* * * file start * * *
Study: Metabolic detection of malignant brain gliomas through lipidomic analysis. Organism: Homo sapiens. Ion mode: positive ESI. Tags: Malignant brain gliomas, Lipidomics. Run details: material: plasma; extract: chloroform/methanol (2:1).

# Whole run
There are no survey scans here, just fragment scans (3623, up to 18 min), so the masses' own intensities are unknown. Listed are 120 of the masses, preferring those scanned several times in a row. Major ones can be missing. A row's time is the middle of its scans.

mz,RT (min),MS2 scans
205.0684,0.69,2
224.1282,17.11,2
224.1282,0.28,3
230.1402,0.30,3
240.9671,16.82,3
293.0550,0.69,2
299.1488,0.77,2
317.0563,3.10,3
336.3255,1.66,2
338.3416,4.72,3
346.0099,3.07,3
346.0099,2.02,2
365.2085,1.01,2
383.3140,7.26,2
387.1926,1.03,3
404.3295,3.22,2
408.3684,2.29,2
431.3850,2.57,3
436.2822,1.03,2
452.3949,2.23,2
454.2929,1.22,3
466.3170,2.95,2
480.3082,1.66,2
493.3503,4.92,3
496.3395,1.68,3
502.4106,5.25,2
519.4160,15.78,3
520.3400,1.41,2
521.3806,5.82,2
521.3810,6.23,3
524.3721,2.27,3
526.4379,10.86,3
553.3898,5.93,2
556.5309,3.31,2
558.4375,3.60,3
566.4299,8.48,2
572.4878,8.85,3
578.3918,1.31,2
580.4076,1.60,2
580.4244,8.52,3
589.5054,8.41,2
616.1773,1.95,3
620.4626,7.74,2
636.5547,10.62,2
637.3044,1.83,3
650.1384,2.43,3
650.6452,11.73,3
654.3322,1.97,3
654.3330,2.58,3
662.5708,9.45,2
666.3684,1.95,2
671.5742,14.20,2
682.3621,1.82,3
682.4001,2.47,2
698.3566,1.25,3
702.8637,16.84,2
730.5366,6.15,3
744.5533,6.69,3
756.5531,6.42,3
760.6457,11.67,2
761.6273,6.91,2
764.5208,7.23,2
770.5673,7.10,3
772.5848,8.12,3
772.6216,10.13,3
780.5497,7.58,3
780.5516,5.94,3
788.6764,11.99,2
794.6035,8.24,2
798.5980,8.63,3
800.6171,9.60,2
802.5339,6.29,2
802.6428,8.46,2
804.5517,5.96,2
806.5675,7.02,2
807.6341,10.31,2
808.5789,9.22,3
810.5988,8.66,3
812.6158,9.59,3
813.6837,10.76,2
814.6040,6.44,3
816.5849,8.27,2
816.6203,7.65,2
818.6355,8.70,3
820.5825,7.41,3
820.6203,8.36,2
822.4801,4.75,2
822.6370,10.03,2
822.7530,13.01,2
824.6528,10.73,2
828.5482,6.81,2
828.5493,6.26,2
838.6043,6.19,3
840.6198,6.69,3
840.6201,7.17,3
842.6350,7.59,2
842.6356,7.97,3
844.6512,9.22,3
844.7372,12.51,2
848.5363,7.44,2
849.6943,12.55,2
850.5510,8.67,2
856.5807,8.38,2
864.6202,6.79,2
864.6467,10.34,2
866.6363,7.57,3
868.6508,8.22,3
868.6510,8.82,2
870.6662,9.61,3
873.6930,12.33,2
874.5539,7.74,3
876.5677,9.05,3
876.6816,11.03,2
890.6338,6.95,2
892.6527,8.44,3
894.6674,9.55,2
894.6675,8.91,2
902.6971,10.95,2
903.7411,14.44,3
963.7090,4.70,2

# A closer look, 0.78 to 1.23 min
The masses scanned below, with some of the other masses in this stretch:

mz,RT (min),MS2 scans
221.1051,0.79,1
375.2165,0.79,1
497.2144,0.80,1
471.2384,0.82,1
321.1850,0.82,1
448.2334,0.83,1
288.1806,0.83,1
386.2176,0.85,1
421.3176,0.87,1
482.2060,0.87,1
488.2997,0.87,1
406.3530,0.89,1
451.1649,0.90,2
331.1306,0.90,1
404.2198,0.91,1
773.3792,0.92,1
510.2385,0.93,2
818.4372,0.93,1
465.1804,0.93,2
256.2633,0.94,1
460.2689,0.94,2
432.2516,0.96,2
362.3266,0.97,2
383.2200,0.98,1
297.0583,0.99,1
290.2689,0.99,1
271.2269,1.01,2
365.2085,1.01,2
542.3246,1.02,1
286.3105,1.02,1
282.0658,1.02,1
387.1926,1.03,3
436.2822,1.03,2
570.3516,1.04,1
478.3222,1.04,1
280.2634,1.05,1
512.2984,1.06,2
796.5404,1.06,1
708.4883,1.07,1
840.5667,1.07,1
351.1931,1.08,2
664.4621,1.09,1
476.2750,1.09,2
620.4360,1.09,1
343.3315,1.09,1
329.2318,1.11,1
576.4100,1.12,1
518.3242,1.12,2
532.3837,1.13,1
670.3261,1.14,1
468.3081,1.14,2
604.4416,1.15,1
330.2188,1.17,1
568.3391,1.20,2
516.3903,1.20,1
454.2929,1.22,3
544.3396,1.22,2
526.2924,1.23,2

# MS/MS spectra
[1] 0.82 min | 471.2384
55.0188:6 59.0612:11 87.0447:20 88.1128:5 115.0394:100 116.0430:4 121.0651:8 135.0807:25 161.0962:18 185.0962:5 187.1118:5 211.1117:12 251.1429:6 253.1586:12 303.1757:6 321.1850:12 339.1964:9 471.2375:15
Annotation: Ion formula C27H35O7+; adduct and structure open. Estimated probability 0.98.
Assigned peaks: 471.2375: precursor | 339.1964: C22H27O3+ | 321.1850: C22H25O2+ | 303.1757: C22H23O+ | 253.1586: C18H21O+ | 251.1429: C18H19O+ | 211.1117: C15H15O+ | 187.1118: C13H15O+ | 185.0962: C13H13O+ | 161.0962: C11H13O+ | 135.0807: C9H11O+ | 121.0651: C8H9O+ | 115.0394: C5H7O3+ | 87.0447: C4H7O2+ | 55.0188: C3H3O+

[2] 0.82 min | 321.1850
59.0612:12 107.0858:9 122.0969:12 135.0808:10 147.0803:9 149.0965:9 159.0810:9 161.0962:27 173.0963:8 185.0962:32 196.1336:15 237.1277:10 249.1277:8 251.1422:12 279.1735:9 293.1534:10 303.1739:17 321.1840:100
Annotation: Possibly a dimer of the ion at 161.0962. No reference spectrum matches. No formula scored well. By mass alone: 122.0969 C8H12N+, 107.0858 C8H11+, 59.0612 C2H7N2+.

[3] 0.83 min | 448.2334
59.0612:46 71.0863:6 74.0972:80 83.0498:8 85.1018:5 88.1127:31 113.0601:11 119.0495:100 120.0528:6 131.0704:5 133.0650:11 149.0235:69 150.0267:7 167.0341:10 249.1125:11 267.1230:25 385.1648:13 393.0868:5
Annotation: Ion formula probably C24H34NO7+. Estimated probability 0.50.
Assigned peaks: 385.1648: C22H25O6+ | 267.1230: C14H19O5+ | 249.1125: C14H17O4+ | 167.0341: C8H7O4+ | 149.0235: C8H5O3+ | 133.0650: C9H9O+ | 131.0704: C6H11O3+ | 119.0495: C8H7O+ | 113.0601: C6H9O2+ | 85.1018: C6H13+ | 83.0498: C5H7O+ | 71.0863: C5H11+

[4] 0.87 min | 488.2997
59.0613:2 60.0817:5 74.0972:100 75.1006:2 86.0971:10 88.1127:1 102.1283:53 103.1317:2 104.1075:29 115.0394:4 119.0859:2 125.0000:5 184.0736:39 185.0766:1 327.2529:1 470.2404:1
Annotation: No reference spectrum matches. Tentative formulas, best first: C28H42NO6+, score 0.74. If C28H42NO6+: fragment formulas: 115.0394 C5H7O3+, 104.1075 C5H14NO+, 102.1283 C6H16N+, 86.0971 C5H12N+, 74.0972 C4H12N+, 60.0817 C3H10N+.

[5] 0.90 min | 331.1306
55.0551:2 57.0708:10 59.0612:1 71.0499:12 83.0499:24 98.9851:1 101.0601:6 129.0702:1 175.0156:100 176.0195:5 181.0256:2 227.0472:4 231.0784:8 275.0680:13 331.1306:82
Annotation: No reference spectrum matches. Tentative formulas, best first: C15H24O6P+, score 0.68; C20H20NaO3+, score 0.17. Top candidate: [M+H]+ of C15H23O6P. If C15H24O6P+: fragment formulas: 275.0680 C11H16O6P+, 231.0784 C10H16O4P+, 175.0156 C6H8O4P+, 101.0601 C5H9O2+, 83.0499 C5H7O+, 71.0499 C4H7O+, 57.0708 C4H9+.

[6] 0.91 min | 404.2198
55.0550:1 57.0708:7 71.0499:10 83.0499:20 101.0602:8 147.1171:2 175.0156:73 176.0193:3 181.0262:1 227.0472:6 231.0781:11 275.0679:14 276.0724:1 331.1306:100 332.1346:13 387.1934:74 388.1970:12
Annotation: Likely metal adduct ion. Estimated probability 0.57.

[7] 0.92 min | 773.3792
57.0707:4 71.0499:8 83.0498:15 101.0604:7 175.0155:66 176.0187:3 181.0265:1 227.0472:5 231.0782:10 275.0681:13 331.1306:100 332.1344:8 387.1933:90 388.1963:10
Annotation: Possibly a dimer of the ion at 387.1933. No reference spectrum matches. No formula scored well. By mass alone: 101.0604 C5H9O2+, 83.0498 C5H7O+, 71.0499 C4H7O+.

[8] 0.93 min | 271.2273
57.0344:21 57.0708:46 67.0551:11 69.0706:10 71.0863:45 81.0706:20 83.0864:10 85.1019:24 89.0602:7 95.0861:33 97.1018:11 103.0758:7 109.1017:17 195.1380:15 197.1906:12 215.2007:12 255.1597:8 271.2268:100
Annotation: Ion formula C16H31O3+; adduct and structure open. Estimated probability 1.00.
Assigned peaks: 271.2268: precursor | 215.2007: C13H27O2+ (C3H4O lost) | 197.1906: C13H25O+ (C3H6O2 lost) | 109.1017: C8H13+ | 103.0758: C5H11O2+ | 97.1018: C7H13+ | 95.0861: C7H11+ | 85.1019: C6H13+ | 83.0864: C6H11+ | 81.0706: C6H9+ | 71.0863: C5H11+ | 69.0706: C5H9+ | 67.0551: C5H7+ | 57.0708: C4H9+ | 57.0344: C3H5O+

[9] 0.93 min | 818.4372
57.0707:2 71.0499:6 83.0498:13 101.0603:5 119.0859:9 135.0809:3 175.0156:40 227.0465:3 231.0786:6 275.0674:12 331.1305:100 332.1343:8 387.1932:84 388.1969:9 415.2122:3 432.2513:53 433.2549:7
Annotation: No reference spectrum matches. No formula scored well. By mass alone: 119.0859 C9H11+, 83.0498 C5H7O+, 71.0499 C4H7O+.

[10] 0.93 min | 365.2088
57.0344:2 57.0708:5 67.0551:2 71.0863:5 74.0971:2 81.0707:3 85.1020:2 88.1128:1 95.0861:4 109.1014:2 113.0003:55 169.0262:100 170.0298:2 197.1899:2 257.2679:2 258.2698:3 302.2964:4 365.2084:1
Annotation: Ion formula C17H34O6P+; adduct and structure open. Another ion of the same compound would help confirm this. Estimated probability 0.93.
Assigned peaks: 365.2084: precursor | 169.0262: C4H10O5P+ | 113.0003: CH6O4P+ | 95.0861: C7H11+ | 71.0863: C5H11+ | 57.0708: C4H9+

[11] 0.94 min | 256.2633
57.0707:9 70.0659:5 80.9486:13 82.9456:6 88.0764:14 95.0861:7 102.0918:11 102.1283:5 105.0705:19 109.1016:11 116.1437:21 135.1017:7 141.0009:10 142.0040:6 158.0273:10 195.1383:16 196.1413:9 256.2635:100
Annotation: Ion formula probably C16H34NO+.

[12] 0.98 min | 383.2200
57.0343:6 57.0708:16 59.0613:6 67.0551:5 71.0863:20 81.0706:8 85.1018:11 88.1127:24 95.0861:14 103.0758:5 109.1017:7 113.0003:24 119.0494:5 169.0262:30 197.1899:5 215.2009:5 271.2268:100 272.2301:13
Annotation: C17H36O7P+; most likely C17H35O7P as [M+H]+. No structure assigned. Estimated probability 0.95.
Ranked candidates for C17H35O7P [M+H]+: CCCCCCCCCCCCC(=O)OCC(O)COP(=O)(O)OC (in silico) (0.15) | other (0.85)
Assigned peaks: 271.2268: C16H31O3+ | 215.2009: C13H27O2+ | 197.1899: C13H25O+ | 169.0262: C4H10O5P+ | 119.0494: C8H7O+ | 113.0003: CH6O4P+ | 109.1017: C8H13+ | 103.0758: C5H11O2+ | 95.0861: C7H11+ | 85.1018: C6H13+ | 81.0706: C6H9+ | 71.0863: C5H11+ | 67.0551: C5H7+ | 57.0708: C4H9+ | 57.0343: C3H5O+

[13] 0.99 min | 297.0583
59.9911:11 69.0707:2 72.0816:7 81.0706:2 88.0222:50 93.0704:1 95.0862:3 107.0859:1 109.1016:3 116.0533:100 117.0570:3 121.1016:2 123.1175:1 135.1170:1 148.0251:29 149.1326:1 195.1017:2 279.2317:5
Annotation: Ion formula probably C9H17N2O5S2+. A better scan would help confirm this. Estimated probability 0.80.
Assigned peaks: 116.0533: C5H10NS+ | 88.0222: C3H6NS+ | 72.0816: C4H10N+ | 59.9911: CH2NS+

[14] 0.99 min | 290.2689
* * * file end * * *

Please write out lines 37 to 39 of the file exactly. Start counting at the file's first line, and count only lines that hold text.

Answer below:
553.3898,5.93,2
556.5309,3.31,2
558.4375,3.60,3